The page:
Brush fire erupts in exclusive Hollister Ranch amid strong winds and sweltering temperatures


A brush fire bolstered by strong sundowner winds erupted early Thursday, charring 200 acres and threatening homes in the exclusive coastal enclave of Hollister Ranch in Santa Barbara County.

The fire broke out shortly after 2 a.m. in medium brush between Gaviota State Beach and the Hollister Ranch guard gate. The blaze, pushed by gusty winds blowing up to 25 mph, quickly began burning downhill toward the ocean, said Daniel Bertucelli, a spokesman for the Santa Barbara County Fire Department.

Roughly 120 firefighters are battling the blaze, which is 10% contained, with the help of fixed-wing aircraft and water-dropping helicopters. The rural coastal area’s topography, which presents access challenges for firefighters, is frequently buffeted by strong winds.


The sundowner winds, similar to Santa Ana winds, have fueled many brush fires in Southern California, including the massive Thomas fire, which burned more than 281,000 acres in 2017.

Officials issued voluntary evacuation warnings for a handful of properties in the area. However, those residents chose to shelter in place. No homes have been damaged, Bertucelli said.

It is not clear how the fire started.

While fire activity appeared to have diminished significantly by daybreak, crews still face another hot day in the region, with temperatures spiking up to 90 degrees in the area. The National Weather Service has issued a heat advisory for the coastal region through 9 p.m.

“Looking at it now, I feel pretty good about it, but we’re going to continue to be cautious,” Bertucelli said. “With the heat wave that we’re having and the windy conditions, we don’t want to take anything for granted.”

Another day of sweltering temperatures is also in store elsewhere across Southern California.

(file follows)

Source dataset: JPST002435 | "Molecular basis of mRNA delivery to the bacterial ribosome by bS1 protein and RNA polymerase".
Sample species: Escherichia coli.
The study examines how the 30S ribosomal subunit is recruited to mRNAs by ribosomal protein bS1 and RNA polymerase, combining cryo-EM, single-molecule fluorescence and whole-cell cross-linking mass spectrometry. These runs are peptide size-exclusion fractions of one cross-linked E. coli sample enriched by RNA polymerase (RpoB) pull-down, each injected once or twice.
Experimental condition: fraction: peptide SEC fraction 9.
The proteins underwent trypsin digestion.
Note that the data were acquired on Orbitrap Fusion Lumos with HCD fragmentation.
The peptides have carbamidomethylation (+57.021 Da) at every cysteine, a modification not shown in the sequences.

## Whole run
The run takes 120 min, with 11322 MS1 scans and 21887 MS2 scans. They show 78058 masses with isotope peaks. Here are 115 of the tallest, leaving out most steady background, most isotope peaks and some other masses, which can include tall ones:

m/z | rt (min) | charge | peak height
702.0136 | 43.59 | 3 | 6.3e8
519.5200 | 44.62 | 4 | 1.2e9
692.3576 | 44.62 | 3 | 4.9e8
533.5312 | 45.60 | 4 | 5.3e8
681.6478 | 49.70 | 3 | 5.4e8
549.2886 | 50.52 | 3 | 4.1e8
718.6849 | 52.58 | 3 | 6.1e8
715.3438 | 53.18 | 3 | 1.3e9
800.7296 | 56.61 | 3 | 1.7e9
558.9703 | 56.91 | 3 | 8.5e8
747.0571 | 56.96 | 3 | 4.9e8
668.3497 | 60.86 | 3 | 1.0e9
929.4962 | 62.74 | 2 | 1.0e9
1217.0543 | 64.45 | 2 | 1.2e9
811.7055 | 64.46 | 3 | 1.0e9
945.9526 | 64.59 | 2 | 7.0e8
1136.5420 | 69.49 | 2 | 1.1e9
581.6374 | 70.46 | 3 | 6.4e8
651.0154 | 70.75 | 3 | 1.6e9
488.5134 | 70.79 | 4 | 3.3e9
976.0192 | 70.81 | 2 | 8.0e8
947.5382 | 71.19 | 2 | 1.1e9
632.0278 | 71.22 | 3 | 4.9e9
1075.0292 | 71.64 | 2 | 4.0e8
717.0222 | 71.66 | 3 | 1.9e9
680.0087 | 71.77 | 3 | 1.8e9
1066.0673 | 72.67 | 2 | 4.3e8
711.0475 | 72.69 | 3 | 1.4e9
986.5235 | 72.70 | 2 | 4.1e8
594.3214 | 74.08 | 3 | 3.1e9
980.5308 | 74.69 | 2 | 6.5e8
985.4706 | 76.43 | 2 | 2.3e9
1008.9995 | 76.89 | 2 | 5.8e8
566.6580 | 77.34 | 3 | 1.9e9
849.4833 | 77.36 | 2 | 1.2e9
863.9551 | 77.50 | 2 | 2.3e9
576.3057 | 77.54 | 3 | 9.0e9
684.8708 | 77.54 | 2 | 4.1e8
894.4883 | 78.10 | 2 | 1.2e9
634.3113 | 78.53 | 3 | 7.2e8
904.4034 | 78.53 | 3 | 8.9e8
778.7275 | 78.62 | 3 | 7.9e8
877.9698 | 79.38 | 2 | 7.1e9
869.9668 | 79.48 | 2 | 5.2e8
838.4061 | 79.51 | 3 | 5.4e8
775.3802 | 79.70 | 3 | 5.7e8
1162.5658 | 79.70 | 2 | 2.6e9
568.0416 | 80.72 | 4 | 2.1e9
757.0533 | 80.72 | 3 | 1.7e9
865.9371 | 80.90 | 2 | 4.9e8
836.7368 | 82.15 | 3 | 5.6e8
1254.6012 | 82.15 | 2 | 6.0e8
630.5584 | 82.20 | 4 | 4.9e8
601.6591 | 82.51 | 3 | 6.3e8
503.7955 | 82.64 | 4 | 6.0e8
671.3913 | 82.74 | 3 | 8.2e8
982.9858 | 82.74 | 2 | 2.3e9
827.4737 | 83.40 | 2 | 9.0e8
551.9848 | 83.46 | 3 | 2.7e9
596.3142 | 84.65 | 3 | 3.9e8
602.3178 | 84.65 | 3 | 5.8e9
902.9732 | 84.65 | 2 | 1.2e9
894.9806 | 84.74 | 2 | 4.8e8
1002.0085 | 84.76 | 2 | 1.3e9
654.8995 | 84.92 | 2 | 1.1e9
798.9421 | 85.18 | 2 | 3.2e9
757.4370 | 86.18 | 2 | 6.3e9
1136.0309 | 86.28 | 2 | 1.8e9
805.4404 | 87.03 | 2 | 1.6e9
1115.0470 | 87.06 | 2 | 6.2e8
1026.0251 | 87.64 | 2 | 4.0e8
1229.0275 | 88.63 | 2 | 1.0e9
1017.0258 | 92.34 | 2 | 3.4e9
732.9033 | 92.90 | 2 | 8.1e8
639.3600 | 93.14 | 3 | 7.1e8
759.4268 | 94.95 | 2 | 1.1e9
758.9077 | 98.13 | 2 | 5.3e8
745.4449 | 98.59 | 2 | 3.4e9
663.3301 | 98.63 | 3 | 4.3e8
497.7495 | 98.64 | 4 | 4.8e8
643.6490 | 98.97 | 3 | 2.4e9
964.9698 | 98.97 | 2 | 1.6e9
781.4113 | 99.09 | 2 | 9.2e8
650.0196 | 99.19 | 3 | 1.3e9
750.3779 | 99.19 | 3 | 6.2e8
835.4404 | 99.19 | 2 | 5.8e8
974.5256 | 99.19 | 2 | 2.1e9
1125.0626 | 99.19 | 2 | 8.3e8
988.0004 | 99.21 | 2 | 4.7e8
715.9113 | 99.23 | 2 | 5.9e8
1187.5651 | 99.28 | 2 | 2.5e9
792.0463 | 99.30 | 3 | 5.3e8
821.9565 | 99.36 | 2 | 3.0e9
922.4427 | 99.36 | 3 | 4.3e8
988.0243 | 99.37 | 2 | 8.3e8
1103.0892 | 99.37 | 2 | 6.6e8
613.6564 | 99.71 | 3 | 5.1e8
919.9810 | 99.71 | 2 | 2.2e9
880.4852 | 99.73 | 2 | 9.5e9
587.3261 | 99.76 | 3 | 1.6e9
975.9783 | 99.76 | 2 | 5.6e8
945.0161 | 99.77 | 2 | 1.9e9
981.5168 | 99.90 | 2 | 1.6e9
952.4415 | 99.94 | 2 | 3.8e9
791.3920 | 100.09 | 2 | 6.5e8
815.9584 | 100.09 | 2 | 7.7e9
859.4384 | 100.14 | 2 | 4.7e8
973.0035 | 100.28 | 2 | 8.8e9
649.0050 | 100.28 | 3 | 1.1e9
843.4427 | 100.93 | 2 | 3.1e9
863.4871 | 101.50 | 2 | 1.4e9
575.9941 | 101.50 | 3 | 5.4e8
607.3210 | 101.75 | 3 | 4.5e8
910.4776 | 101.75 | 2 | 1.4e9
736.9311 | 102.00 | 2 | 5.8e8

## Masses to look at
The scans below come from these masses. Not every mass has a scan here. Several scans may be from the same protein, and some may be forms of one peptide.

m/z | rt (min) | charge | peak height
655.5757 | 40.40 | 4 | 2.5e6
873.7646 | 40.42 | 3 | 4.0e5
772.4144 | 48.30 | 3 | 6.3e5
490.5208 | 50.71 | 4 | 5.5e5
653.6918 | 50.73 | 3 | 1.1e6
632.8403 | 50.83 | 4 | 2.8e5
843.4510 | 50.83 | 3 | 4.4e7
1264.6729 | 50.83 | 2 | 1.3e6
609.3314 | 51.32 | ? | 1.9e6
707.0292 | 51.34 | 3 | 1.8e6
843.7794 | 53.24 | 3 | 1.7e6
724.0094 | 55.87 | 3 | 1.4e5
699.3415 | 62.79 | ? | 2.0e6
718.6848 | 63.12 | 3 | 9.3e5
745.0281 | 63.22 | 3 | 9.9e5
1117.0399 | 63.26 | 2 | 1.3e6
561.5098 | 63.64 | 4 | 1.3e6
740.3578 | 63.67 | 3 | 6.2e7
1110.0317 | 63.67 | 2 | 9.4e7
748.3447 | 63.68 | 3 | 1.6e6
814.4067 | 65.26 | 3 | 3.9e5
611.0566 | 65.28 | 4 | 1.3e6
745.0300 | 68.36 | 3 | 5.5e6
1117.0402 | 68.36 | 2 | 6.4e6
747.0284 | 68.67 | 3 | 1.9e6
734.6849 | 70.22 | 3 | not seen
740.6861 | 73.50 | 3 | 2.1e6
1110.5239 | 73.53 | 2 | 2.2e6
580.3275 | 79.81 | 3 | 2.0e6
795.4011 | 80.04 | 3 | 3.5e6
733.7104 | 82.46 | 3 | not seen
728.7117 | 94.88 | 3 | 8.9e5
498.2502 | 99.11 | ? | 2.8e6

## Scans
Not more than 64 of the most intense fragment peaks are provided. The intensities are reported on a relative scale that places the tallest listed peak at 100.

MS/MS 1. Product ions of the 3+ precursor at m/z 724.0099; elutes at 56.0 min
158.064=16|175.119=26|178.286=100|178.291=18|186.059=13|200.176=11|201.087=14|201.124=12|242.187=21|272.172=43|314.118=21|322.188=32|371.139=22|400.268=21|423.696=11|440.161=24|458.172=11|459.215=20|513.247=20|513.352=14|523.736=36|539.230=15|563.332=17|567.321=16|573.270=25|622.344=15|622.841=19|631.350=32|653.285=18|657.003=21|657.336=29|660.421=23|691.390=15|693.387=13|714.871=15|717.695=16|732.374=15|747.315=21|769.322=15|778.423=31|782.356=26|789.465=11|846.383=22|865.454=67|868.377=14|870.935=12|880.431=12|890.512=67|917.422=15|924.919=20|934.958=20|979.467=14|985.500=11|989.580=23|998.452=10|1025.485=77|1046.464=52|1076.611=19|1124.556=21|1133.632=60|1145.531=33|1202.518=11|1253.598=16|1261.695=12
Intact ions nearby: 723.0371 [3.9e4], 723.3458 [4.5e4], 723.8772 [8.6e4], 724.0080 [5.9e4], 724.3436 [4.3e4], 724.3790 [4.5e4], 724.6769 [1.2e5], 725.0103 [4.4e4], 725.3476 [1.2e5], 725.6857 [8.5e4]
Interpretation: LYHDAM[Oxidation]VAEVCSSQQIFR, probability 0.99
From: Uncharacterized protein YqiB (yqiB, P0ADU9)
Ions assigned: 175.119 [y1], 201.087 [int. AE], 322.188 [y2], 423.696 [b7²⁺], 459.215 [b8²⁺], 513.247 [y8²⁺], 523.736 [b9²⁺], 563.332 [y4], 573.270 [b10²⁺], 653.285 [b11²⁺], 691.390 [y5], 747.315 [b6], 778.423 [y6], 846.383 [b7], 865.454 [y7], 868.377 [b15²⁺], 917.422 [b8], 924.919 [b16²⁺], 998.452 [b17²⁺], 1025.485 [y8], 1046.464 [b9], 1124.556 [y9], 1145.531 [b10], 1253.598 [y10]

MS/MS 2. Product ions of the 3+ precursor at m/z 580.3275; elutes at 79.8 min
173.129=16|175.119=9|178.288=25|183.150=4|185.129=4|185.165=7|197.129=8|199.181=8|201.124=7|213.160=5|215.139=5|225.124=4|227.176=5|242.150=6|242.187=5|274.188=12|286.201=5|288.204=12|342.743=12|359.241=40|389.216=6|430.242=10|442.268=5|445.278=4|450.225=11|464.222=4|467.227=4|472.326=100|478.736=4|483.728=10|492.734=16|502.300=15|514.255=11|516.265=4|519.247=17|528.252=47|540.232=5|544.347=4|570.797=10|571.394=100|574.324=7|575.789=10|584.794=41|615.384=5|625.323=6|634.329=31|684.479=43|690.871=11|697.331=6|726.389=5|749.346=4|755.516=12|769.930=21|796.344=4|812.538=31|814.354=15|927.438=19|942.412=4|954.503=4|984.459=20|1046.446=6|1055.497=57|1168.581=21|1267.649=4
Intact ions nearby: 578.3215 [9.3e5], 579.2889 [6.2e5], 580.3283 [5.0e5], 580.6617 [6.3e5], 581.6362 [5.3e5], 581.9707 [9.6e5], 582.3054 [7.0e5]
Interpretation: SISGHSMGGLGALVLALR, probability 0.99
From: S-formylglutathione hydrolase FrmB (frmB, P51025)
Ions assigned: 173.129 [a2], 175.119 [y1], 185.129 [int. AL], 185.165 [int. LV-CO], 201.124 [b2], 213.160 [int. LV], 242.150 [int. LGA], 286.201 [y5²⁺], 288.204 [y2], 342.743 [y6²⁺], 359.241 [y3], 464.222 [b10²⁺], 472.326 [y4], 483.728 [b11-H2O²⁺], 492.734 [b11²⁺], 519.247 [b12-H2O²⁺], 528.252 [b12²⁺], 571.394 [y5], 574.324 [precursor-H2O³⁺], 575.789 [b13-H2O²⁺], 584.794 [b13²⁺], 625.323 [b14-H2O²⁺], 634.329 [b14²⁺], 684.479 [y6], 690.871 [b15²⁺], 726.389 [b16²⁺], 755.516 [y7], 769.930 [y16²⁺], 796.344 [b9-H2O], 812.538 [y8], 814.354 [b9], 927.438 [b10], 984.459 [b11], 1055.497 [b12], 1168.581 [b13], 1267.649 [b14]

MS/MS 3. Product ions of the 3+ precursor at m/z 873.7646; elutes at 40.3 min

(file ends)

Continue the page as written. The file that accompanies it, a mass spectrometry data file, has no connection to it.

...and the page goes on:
A heat advisory is in effect for Los Angeles County, warning of temperatures between 85 and 90 degrees along the coast and up to 100 degrees inland.

In downtown Los Angeles, temperatures are expected to spike to 95 degrees on Thursday, a roughly 20-degree departure from normal for this time of year, said David Sweet, a meteorologist with the National Weather Service in Oxnard.

Temperatures in the San Fernando Valley are expected to be even higher. Woodland Hills is expected to see the mercury rise to 100 degrees, Sweet said.

“It’s definitely going to be another hot day, but we’ll start to see some cooling today in areas closest to the coast,” Sweet said.

In response, Los Angeles County opened emergency cooling centers that will provide relief from the heat while also complying with physical-distancing guidelines implemented in response to the coronavirus outbreak.

This week’s heat has even broken some temperature records. Los Angeles International Airport reached 86 degrees on Wednesday, breaking the previous record for the day of 84 degrees set in 1953, according to the weather service.

Cooler conditions and a thicker marine layer will begin to return Friday and over the weekend into early next week, the weather service said.